BS Anand, MD is a member of the following medical societies: American Association for the Study of Liver Diseases, American College of Gastroenterology, American Gastroenterological Association, American Society for Gastrointestinal Endoscopy

Disclosure: Nothing to disclose.

Additional Contributors

Julian Katz, MD Clinical Professor of Medicine, Drexel University College of Medicine

Julian Katz, MD is a member of the following medical societies: American College of Gastroenterology, American College of Physicians, American Gastroenterological Association, American Geriatrics Society, American Medical Association, American Society for Gastrointestinal Endoscopy, American Society of Law, Medicine & Ethics, American Trauma Society, Association of American Medical Colleges, Physicians for Social Responsibility

Disclosure: Nothing to disclose.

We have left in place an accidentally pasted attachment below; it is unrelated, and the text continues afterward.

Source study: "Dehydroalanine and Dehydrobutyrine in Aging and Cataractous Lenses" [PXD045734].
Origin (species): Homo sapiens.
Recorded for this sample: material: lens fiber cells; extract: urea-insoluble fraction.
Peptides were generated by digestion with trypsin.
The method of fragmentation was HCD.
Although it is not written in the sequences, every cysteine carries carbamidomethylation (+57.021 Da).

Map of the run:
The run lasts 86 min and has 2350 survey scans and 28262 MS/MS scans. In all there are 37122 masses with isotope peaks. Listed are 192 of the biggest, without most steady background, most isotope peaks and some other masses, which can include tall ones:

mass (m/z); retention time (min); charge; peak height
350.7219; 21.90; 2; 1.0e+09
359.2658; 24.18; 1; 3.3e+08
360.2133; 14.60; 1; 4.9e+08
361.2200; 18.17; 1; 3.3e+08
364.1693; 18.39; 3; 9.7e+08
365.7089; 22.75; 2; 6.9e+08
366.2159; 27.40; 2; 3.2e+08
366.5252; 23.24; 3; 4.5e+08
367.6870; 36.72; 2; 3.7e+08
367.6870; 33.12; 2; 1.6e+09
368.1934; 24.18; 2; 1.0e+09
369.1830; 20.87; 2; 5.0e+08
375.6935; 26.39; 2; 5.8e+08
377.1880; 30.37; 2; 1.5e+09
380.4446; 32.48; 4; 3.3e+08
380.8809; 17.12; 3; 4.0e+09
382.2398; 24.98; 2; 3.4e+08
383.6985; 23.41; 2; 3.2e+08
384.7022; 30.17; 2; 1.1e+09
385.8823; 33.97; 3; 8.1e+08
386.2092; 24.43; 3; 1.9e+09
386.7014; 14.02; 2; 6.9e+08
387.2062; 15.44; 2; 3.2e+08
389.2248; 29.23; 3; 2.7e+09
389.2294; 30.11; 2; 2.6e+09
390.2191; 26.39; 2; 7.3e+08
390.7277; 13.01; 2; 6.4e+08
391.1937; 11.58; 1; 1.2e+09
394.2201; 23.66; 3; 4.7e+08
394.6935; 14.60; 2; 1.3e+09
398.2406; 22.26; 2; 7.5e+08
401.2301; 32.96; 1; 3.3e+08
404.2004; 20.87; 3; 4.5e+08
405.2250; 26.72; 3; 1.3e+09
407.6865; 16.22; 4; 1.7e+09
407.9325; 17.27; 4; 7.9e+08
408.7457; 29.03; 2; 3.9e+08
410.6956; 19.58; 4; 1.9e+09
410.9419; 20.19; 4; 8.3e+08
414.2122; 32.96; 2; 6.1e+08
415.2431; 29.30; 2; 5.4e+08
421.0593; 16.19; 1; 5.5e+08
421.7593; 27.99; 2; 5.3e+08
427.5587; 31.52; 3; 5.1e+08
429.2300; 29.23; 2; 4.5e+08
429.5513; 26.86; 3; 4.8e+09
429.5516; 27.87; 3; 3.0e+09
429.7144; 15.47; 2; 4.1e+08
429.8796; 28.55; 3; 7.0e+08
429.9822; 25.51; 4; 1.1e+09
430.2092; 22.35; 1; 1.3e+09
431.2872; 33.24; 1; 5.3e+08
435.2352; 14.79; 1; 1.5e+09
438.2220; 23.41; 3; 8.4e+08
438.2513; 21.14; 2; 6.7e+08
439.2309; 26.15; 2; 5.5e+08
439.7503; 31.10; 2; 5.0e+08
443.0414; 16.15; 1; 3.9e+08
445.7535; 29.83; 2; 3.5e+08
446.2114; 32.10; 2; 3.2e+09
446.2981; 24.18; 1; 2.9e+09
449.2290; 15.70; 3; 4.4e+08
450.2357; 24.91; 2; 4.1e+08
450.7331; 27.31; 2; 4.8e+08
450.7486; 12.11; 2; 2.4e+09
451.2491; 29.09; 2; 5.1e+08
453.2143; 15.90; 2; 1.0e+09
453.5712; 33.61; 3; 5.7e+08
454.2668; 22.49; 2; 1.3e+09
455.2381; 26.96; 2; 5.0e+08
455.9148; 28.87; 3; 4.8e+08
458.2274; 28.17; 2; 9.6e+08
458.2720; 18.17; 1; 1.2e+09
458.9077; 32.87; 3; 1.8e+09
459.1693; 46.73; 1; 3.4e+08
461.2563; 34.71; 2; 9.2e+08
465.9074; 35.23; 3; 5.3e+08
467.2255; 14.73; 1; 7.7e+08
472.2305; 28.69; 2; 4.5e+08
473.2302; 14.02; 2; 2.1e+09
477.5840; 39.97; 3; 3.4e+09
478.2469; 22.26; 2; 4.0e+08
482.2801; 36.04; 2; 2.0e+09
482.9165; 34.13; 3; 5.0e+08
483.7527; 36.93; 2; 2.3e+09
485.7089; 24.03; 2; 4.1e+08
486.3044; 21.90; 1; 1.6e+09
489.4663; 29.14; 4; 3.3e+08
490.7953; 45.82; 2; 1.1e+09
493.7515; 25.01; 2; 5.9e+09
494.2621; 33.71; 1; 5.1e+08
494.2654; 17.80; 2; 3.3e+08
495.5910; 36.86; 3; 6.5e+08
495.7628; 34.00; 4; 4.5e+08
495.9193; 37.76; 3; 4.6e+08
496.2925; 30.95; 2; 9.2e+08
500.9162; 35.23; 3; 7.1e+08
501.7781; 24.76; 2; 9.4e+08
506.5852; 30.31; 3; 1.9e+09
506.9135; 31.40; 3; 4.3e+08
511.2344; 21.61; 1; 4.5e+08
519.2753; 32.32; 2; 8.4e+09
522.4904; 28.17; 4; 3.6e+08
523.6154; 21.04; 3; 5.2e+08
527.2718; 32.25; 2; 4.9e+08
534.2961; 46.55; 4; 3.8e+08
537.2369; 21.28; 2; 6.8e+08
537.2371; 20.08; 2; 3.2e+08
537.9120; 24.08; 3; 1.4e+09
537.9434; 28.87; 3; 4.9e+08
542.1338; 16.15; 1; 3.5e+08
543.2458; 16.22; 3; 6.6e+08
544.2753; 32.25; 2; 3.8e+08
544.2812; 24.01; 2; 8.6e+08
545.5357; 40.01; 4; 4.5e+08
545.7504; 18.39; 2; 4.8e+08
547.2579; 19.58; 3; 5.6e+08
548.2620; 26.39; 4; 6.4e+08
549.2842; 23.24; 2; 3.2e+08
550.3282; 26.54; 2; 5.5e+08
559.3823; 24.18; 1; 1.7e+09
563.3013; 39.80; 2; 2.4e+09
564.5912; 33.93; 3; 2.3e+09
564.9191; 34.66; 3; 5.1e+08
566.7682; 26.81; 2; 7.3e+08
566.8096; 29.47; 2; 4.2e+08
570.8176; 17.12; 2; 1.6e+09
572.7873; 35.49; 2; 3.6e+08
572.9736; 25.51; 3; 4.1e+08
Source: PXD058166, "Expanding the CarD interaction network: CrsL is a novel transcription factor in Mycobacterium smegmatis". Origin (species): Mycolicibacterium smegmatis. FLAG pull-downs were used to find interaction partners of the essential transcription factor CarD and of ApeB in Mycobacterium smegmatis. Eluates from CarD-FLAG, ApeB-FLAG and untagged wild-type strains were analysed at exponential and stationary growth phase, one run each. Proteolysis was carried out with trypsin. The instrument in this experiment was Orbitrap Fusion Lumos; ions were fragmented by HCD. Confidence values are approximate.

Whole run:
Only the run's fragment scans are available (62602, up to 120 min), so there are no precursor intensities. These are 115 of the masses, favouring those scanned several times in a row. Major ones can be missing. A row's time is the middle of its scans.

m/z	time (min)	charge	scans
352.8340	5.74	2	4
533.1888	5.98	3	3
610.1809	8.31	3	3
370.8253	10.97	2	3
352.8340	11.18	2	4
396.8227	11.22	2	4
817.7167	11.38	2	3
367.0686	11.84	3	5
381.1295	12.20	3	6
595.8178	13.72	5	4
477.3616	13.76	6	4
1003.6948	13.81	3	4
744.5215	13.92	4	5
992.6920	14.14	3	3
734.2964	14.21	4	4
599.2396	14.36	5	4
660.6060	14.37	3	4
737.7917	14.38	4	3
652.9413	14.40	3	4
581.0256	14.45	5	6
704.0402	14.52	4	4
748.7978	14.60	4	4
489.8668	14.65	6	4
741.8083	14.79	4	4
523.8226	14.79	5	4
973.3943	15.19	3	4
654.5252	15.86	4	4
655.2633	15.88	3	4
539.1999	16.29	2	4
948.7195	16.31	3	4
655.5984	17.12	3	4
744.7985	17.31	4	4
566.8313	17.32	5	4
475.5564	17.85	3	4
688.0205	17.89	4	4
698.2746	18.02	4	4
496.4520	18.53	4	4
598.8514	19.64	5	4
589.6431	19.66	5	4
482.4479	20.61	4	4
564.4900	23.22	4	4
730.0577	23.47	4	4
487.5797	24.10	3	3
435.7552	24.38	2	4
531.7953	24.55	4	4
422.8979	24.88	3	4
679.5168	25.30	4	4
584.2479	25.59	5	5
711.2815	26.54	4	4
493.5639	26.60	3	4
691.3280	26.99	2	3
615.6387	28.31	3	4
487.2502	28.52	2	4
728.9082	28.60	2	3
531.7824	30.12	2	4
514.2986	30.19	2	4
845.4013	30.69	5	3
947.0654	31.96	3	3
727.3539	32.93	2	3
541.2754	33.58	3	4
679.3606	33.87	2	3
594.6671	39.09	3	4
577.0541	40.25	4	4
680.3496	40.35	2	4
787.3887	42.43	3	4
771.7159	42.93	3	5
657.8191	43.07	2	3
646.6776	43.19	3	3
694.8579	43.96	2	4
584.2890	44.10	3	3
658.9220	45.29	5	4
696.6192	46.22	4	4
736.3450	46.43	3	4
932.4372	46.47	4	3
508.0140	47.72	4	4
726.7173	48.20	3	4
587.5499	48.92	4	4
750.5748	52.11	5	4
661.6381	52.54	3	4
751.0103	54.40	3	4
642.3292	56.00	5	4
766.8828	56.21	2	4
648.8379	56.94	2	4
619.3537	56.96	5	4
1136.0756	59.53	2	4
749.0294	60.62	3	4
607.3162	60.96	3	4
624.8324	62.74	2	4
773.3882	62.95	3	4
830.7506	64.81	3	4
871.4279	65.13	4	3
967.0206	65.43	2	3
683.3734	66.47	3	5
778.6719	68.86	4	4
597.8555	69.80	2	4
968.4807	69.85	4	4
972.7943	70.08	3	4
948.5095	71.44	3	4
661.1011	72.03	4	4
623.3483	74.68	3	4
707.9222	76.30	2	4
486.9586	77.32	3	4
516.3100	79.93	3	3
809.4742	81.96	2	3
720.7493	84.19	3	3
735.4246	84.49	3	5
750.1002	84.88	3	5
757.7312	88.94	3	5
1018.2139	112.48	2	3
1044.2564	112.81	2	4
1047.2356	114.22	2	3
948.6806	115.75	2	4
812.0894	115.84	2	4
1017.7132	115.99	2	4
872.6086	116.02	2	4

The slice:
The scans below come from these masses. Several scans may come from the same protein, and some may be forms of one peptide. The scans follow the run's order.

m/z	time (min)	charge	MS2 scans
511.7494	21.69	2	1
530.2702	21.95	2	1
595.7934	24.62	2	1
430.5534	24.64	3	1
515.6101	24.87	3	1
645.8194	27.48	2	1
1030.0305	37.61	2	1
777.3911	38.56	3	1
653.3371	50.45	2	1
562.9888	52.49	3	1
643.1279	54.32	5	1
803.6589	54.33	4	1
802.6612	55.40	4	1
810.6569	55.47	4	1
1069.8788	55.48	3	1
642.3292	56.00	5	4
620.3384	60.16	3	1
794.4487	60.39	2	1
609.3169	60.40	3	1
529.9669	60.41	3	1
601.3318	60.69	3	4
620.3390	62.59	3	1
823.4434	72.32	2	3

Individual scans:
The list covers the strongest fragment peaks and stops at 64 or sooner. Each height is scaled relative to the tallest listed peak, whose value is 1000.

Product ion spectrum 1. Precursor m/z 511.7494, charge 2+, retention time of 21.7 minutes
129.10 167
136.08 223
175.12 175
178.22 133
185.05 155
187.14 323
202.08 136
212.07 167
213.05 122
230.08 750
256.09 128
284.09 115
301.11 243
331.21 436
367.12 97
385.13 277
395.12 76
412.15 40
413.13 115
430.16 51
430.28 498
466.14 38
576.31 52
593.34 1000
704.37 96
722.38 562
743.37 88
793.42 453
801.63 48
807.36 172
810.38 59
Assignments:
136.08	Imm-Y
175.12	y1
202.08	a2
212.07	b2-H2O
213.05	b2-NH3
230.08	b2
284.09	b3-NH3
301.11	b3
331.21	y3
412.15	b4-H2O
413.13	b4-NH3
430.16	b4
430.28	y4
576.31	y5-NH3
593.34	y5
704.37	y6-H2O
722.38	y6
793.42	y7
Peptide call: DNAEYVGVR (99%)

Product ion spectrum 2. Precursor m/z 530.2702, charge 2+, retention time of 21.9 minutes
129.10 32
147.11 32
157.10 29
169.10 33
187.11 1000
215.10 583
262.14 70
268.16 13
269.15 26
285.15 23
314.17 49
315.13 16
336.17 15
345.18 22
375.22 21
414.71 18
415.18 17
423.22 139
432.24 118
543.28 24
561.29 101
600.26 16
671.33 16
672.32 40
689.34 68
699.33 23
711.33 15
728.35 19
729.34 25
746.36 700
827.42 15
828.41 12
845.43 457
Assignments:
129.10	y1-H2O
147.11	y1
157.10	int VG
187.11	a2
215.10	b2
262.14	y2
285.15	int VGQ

Acknowledgements

Simmy Bank, MD Chair, Professor, Department of Internal Medicine, Division of Gastroenterology, Long Island Jewish Hospital, Albert Einstein College of Medicine

Disclosure: Nothing to disclose.

Maurice A Cerulli, MD Program Director, Division of Gastroenterology and Hepatology, Program in Gastroenterology at Long Island Jewish Medical Center, Associate Professor of Clinical Medicine, Albert College of Medicine

Maurice A Cerulli, MD is a member of the following medical societies: American Association for the Study of Liver Diseases, American College of Gastroenterology, American Gastroenterological Association, American Medical Association, American Society for Gastrointestinal Endoscopy, and New York Society for Gastrointestinal Endoscopy

Disclosure: Nothing to disclose.

Francisco Talavera, PharmD, PhD Adjunct Assistant Professor, University of Nebraska Medical Center College of Pharmacy; Editor-in-Chief, Medscape Drug Reference

Disclosure: Medscape Reference Salary Employment